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Front Hum Neurosci. 2015 Mar 16;9:137. doi: 10.3389/fnhum.2015.00137. eCollection 2015.

Greater widespread functional connectivity of the caudate in older adults who practice kripalu yoga and vipassana meditation than in controls.

Author information

1
Department of Psychiatry, Massachusetts General Hospital, Harvard Medical School, Charlestown, MA USA ; Bender Institute of Neuroimaging, Justus Liebig Universität Giessen, Giessen Germany ; Faculty of Psychology and Neuroscience, Maastricht University, Maastricht Netherlands.
2
Institute of Information and Communication Electronics and Applied Mathematics Institute, Université catholique de Louvain, Louvain-La-Neuve Belgium.
3
BrainBot, San Francisco, CA USA.
4
Department of Psychiatry, Massachusetts General Hospital, Harvard Medical School, Charlestown, MA USA ; Department of Neuroradiology, Klinikum Rechts der Isar, Technical University of Munich Germany.
5
Department of Psychiatry, Massachusetts General Hospital, Harvard Medical School, Charlestown, MA USA.

Abstract

There has been a growing interest in understanding how contemplative practices affect brain functional organization. However, most studies have restricted their exploration to predefined networks. Furthermore, scientific comparisons of different contemplative traditions are largely lacking. Here we explored differences in whole brain resting state functional connectivity between experienced yoga practitioners, experienced meditators, and matched controls. Analyses were repeated in an independent sample of experienced meditators and matched controls. Analyses utilizing Network-Based Statistics (Zalesky et al., 2010) revealed difference components for yoga practitioners > controls and meditators > controls in which the right caudate was a central node. Follow up analyses revealed that yoga practitioners and meditators had significantly greater degree centrality in the caudate than controls. This greater degree centrality was not driven by single connections but by greater connectivity between the caudate and numerous brain regions. Findings of greater caudate connectivity in meditators than in controls was replicated in an independent dataset. These findings suggest that yoga and meditation practitioners have stronger functional connectivity within basal ganglia cortico-thalamic feedback loops than non-practitioners. Although we could not provide evidence for its mechanistic role, this greater connectivity might be related to the often reported effects of meditation and yoga on behavioral flexibility, mental health, and well-being.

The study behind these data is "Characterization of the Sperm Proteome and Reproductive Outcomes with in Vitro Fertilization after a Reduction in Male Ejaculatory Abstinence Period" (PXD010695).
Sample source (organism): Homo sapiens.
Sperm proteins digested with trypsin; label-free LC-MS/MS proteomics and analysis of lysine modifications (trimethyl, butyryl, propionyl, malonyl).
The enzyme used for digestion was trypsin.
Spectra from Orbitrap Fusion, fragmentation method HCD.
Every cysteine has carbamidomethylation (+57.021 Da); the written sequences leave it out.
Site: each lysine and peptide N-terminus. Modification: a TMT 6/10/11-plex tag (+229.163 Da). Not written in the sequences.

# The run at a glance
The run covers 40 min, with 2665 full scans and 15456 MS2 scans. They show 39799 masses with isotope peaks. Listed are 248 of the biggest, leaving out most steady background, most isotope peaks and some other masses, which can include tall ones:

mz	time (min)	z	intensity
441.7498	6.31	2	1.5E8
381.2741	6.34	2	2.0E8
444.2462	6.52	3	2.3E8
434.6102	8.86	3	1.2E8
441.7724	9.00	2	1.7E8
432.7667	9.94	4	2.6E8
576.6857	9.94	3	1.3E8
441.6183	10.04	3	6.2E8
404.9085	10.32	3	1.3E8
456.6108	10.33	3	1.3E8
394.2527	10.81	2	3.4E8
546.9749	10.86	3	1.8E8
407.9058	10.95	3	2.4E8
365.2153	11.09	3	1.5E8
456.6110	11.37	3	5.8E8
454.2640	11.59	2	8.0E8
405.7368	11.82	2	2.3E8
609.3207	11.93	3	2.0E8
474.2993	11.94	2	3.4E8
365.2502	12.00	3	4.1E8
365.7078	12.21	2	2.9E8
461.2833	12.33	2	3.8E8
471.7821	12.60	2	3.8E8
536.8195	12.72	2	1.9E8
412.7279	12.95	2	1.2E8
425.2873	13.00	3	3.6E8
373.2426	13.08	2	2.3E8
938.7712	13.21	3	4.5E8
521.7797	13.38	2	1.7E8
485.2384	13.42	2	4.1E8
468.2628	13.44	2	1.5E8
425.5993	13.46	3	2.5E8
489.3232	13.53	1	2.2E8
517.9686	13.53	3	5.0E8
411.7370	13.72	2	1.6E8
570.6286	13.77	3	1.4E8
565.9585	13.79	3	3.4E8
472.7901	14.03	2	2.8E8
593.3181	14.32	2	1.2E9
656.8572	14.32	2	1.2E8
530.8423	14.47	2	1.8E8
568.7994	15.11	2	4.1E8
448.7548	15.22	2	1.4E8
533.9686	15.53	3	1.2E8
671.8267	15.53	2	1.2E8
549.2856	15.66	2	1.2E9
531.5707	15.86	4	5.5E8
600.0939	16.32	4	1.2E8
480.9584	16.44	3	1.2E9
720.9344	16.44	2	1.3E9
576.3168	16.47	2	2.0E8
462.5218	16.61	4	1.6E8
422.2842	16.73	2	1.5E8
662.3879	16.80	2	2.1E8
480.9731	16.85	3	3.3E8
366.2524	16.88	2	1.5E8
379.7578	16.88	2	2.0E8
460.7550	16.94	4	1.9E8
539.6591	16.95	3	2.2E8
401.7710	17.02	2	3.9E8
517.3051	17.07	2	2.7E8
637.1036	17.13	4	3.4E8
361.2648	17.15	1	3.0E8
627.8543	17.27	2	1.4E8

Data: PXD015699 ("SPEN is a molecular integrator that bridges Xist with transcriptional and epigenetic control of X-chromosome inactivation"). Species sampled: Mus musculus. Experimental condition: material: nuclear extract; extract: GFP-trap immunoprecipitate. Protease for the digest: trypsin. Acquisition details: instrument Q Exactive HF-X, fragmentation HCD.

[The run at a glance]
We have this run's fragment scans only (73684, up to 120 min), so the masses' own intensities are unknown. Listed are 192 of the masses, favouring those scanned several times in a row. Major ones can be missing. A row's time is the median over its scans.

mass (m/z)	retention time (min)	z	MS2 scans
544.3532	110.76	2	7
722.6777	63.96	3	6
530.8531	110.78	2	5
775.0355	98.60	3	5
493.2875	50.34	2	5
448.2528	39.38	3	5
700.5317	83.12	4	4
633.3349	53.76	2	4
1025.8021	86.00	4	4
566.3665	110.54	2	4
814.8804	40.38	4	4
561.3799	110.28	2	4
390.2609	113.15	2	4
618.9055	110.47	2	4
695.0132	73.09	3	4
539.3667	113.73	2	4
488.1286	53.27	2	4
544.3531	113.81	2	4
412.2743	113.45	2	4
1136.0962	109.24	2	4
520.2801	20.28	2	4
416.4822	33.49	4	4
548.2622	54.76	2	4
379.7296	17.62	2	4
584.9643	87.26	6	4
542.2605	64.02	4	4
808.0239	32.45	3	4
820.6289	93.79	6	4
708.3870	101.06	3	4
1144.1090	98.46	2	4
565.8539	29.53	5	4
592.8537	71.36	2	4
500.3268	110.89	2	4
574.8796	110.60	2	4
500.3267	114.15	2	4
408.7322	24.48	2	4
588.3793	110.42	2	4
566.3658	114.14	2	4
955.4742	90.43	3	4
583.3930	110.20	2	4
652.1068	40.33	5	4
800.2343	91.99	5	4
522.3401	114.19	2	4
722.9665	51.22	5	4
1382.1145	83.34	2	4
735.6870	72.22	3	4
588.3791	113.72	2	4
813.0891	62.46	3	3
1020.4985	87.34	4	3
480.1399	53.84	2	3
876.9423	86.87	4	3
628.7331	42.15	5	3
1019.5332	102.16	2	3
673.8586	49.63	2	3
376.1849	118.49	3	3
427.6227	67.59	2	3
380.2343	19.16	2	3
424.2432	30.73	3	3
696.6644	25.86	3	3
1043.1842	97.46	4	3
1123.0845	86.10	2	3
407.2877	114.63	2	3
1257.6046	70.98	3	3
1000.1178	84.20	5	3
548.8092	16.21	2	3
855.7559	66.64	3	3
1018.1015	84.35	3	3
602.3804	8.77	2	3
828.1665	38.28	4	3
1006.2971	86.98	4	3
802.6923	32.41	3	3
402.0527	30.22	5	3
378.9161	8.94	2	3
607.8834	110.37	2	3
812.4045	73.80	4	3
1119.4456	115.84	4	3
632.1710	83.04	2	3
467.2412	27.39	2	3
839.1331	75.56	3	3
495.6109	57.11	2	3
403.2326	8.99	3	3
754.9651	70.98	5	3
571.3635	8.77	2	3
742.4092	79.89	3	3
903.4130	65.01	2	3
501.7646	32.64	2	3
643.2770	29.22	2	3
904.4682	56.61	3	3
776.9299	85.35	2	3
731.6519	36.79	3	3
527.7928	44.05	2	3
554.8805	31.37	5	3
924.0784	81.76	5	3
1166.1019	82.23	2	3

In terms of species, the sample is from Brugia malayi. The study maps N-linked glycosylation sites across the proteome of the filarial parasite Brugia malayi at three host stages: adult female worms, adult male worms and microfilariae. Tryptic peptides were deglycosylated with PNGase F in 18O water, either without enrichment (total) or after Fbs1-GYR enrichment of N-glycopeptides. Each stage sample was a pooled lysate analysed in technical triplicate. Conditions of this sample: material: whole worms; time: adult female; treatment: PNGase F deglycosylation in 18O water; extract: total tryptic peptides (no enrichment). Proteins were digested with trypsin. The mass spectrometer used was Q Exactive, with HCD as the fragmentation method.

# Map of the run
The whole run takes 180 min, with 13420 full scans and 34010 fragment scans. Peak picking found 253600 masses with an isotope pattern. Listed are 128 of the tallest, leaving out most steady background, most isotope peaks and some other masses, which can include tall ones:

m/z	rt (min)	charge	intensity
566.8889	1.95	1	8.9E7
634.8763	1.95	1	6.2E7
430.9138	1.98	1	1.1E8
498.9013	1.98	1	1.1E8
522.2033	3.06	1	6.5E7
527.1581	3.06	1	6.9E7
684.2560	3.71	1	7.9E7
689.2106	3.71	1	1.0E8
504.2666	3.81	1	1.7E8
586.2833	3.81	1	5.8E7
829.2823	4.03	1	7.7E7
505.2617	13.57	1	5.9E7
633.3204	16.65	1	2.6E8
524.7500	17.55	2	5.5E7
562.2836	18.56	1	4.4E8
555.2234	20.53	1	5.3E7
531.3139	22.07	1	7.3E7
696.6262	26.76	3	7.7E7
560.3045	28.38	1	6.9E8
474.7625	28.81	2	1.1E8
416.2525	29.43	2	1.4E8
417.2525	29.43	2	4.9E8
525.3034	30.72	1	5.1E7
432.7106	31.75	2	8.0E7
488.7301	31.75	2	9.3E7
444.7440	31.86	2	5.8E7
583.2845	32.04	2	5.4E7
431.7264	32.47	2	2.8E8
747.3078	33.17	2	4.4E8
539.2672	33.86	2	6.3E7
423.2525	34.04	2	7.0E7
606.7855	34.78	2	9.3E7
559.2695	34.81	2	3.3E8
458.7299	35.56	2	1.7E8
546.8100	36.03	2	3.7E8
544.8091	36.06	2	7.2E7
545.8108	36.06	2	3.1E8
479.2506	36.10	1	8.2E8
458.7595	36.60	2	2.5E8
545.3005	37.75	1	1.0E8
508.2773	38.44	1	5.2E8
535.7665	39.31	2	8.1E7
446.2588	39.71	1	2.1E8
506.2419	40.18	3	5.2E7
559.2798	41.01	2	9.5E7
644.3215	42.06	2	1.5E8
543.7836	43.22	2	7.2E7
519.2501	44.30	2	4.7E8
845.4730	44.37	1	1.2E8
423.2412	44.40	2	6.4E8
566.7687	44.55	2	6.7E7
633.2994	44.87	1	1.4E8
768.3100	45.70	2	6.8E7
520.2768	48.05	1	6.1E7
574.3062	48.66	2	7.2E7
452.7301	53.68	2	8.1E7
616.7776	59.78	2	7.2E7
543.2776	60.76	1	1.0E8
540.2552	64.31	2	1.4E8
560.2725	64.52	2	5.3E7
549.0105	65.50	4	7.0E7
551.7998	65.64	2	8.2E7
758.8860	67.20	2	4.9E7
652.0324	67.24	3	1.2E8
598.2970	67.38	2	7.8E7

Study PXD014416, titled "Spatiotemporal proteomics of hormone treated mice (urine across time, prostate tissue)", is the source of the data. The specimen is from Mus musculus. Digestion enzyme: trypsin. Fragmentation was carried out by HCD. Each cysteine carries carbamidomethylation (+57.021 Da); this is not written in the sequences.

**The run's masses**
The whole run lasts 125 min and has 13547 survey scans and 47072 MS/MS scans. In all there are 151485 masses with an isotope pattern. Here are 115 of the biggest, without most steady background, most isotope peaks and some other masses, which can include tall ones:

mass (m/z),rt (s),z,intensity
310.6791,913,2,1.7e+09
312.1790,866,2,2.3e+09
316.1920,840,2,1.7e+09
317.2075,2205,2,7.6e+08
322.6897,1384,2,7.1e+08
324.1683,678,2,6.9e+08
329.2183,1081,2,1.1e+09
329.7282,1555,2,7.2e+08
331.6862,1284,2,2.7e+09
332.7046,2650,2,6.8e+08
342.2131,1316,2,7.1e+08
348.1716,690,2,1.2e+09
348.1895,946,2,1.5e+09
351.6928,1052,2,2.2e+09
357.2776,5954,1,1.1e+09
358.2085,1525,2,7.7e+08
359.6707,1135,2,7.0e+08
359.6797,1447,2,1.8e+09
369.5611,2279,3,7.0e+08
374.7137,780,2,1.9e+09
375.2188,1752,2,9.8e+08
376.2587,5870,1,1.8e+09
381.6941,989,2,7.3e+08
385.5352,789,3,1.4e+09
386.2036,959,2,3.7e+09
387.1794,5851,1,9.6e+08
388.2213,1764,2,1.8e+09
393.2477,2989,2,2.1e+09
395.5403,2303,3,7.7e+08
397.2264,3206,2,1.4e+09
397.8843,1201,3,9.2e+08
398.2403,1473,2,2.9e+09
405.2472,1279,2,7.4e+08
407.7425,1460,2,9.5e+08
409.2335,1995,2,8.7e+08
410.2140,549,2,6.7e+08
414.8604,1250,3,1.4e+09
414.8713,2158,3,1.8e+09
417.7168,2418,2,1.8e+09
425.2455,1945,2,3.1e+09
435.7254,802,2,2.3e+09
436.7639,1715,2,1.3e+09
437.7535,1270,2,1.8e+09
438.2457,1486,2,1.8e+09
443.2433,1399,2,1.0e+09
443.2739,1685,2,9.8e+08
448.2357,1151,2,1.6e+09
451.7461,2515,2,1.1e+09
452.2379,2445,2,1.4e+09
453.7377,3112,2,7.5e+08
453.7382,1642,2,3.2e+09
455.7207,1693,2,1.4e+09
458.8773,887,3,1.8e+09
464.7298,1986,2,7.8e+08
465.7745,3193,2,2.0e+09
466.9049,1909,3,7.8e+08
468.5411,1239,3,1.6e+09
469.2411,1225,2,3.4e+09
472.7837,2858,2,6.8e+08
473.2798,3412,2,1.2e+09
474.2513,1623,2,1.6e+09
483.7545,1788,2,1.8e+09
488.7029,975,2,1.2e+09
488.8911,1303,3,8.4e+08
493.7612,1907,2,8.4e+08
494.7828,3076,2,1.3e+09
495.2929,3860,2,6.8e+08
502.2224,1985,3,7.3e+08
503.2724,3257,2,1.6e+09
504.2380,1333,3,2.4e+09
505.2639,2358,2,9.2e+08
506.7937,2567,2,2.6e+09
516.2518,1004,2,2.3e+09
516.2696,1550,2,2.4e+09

KEYWORDS:

aging; basal ganglia-thalamocortical circuits; caudate; degree centrality; functional connectivity; graph theory; mindfulness meditation; yoga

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